Islamabad - There is an urgent need to remove hate material from the textbooks, besides changing attitudinal change of state officials and to develop humane narrative to end intolerance and terrorism from Pakistan.

This was the crux of a consultative workshop titled “Improving Status of Non-Muslim Citizens in Pakistan” organised by Pattan Development Organisation that was held in a local hotel. The participants viewed that there was no public policy at government level to deal with violence against non-Muslim Pakistanis.

Along with senators and MPs a large number of representatives of civil society, non-government organizations, different minorities, media, bar associations and political parties attended the meeting. Senator Rafique Rajwana of PML-N, Chairperson National Commission on the Status of Women (NCSW) Khawar Mumtaz, MPA Ramesh Singh Arora, senior journalist M Ziauddin, human rights activist Tahira Abdullah, senior lawyers Shafqat Abbasi and Koukab Iqbal were key speakers in the workshop.

The participants at the end of the workshop unanimously decided to form a technical working group in order to improve status of non-Muslim citizens of the country. Senator Rajwana, one of the key speakers, in his keynote address said that inter-faith harmony was stronger in the past and suggested that there was need to change attitude of officials. He accepted that past governments had not played their due role in this regard.

MPA Ramesh Sigh Arora stressed that hate material should be removed from textbooks. He added that they should focus on the issue and also quoted some articles of the constitution that give equal rights to all citizens of Pakistan.

Senior Supreme Court lawyer Abbasi said that there was need to address issues of minorities on priority basis.  Mumtaz said women belonging to non-Muslim communities live under double burden as marriage and divorce laws did not exist.

In his concluding address, Pattan’s National Coordinator Sarwar Bari said it was not important how many terrorists had been hanged, the real task was to eliminate sources that gave birth to terrorist mindset including removing of hate material.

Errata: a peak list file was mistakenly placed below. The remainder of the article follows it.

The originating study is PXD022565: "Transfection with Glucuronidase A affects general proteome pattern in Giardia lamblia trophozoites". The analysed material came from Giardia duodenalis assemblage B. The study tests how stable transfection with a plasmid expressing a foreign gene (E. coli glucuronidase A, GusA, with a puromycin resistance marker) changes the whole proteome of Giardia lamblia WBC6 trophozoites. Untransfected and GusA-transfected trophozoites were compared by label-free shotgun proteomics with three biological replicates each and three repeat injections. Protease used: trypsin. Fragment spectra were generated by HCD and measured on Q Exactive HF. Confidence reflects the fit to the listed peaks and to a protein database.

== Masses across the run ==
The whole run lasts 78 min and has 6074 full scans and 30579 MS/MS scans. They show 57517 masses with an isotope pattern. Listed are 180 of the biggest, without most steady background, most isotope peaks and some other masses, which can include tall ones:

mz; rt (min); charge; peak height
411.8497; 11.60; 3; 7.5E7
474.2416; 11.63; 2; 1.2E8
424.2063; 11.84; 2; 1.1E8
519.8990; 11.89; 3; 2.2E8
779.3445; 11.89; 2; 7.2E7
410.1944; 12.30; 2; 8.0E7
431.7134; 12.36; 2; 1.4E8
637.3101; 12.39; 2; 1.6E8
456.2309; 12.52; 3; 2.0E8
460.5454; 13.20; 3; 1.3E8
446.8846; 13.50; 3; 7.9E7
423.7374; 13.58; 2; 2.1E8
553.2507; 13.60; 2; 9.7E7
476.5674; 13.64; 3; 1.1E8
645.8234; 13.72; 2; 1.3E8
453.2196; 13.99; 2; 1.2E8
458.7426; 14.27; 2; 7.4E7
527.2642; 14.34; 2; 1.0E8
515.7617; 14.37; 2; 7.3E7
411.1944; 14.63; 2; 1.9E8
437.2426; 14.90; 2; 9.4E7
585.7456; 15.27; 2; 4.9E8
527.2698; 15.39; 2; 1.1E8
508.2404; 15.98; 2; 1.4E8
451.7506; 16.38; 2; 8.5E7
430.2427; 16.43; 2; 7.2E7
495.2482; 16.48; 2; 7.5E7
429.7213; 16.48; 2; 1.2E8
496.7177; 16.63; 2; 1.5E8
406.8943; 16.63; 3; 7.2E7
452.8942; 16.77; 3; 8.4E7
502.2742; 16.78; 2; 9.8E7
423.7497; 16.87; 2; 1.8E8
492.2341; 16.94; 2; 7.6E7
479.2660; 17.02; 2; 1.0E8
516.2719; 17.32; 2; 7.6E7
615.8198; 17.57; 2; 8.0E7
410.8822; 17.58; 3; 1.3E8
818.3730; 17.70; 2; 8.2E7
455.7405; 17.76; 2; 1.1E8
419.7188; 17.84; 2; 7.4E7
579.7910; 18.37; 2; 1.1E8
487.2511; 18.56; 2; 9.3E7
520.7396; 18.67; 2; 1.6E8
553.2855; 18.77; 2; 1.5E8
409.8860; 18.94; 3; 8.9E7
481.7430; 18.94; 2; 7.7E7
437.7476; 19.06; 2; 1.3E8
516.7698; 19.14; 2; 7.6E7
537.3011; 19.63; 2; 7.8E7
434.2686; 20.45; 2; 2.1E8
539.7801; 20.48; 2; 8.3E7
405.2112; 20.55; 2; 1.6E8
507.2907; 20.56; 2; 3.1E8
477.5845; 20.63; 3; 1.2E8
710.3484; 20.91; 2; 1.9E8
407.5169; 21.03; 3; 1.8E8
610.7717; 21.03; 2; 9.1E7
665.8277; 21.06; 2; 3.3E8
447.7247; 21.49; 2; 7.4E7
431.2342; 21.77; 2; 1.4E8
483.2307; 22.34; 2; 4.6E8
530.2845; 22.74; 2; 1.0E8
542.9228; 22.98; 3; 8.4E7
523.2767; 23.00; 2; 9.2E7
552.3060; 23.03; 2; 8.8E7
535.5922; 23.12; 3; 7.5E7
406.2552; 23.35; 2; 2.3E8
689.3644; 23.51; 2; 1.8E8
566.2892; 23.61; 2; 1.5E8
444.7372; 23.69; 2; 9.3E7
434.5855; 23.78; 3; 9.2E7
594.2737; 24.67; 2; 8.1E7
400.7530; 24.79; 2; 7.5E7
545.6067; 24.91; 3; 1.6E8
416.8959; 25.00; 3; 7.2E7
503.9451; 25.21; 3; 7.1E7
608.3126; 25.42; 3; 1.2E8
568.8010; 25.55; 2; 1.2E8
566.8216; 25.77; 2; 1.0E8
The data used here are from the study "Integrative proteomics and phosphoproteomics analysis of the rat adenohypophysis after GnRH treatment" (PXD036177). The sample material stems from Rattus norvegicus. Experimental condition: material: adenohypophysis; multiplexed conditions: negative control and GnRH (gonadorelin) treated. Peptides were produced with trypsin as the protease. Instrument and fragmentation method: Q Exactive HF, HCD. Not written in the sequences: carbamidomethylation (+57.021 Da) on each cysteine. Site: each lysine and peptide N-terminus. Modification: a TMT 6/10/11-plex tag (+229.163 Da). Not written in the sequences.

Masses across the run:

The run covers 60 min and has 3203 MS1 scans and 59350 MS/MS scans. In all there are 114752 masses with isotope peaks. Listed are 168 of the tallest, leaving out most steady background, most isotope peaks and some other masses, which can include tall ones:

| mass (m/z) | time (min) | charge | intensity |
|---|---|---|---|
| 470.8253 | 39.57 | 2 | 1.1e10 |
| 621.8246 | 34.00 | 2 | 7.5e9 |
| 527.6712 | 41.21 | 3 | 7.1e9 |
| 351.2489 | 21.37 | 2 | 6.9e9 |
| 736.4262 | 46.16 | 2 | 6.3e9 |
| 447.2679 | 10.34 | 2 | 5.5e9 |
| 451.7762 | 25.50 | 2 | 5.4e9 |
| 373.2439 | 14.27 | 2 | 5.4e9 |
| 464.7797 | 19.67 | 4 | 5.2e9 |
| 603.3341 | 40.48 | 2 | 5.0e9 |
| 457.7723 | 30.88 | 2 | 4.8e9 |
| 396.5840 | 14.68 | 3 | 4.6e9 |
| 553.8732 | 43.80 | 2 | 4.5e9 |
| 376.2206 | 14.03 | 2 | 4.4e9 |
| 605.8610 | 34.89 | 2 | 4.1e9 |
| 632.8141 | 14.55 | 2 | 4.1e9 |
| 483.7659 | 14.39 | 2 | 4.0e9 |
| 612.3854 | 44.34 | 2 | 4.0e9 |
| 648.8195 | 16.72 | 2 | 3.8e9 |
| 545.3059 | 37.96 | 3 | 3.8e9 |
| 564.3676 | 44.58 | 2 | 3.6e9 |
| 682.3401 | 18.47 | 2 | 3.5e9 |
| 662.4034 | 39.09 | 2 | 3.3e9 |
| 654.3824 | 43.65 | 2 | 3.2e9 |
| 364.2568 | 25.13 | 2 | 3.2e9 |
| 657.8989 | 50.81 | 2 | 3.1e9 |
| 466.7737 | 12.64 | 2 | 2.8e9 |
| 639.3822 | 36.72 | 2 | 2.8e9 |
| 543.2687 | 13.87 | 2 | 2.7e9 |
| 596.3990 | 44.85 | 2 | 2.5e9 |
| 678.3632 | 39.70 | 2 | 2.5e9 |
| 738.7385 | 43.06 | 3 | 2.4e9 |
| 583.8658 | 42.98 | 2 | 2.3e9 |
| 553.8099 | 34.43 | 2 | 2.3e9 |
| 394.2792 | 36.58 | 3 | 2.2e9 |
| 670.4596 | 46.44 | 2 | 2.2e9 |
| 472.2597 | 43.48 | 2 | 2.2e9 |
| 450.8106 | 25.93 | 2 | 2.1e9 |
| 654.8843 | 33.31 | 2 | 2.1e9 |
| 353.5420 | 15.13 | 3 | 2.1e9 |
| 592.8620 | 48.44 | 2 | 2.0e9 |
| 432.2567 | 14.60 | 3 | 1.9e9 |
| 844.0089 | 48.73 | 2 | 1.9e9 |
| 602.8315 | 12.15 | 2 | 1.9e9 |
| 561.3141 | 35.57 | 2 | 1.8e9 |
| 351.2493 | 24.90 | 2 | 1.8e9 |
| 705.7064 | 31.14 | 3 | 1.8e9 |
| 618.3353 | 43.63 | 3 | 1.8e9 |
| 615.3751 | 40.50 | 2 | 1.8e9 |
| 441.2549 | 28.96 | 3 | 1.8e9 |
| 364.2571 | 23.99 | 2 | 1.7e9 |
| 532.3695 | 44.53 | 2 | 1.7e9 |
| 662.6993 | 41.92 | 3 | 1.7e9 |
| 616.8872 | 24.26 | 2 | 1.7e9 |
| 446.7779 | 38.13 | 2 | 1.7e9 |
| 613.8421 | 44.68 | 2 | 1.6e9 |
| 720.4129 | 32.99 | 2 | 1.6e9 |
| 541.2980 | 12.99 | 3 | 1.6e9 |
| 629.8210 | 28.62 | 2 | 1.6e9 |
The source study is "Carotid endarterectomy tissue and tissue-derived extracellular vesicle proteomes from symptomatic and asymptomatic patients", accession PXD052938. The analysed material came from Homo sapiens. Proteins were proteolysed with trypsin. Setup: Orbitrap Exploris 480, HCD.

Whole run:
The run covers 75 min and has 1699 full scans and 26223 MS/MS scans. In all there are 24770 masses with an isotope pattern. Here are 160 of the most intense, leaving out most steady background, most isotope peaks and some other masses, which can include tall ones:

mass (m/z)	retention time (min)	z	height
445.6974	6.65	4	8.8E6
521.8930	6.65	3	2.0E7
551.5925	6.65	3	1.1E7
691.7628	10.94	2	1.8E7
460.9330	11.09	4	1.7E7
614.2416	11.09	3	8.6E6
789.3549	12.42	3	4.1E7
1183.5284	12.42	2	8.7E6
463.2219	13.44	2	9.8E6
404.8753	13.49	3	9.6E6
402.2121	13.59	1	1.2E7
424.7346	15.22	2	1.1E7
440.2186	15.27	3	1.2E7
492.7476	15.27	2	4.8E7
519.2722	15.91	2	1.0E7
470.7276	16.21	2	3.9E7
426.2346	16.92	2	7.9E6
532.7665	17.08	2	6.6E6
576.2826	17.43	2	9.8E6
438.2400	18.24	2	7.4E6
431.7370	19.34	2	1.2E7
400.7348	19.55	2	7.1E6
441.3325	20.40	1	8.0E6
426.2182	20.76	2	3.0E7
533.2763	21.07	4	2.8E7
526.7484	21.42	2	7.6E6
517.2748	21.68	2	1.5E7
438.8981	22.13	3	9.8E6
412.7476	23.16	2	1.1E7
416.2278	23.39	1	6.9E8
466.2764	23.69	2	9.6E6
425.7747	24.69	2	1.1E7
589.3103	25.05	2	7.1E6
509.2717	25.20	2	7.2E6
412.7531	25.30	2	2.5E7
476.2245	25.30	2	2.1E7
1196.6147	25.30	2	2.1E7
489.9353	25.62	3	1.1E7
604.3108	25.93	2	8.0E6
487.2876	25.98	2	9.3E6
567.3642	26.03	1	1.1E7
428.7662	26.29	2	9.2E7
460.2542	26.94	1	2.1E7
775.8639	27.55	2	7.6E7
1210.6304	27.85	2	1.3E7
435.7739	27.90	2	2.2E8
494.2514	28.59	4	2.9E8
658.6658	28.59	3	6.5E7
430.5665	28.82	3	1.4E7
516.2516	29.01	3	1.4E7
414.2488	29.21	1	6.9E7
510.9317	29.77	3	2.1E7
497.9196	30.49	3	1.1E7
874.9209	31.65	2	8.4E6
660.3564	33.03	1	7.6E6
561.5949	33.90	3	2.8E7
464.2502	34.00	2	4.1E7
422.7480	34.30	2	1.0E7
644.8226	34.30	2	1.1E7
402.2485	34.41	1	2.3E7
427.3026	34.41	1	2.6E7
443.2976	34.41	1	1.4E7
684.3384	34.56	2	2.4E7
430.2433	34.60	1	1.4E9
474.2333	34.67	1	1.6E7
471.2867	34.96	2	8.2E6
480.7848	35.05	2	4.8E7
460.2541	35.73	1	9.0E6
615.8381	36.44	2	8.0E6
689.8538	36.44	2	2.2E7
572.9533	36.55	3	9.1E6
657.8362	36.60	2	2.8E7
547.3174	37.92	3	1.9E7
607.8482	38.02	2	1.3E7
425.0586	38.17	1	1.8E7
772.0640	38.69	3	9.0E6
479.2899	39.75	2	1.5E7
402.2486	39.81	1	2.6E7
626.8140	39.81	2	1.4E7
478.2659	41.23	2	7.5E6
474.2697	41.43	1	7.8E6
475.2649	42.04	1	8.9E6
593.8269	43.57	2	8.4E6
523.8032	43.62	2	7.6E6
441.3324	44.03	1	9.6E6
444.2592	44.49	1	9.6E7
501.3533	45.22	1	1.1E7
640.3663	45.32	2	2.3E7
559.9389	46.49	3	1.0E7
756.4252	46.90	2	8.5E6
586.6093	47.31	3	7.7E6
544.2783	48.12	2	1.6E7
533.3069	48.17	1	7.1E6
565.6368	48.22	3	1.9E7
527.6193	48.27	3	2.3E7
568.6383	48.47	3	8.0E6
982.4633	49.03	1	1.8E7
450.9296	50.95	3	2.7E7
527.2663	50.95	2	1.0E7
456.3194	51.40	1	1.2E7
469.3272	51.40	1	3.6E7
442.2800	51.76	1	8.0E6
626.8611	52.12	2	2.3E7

Earlier, Sarwar Bari shared details of a study report conducted by Pattan on improving status of non-Muslim citizens in Pakistan.  The study clearly established a fact that political leadership should take concrete steps to integrate non-Muslim communities by abolishing minority wings of political parties and seats reserved for minorities must be filled through joint electorate system. The study also recommended strongly to hold local councils’ elections without any delay.  “Stranglehold of powerful religious lobby and its alliance with civil-military elite not only deprived non-Muslim citizens of their rights but also weakened the sate itself.” Many participants said. One of the findings revealed “More than 80% of the participants of the study agreed that blasphemy laws have tremendously aggravated insecurity of non-Muslim citizens in Pakistan.” The study was conducted in three cities of Punjab (Multan, Faisalabad and Lahore) and Islamabad during the months of November-December 2014. More than 70% participants of the focus group discussions consisted of Muslims, while 30% belonged to various non-Muslim communities.

The study also showed three fundamental articles (20, 22 & 33) of Pakistan’s constitution that guarantee rights of religious minorities have been violated with complete impunity. Sadly, the state actors were also found to be part of this violation.’ Interestingly most of the findings corroborated with the Supreme Court Order of the 18th June.  The study also revealed that the government has no policy to deal with faith-based discrimination. The absence of local councils too has aggravated problems of minorities.

More than two-third of the participants of the study believed that due to lack of political will and absence of minorities in decision-making structures of parties situation of non-Muslim citizens have not improving.

The study also concluded that intolerance, extremism and terrorism is product of pro-Jihad policy of the state and there was a gap between public opinion and practice of officials and political leadership. It says that counter narrative is possible to build. In the KAP Survey that was also part of the study, 85 % respondents said that political leaders should mainstream non-Muslims in their party hierarchy and abolish minority wings.

Eight-five per cent agreed that political parties should issue 10% tickets to non-Muslim candidates in those constituencies where they have significant presence. Ninety-three percent agreed to hold local council elections without any delay and elect all local councillors through direct election.

Similarly, 91% respondents agreed that officials must be made sensitive about rights of non-Muslim citizens. Ninety-one percent respondents agreed that officials must be empowered to take action against those who violate rights of non-Muslim citizens. Ninety-six percent agreed that early warning system should be developed to prevent escalation of minor disputes from becoming disasters. Ninety-eight percent agreed that all hate material from textbooks should be removed. At the end, Ninety-six percent respondents agreed that all non-Muslim communities should be meaningfully consulted to amend existing laws or to introduce new legislation in order to eliminate all kinds of discrimination against minorities.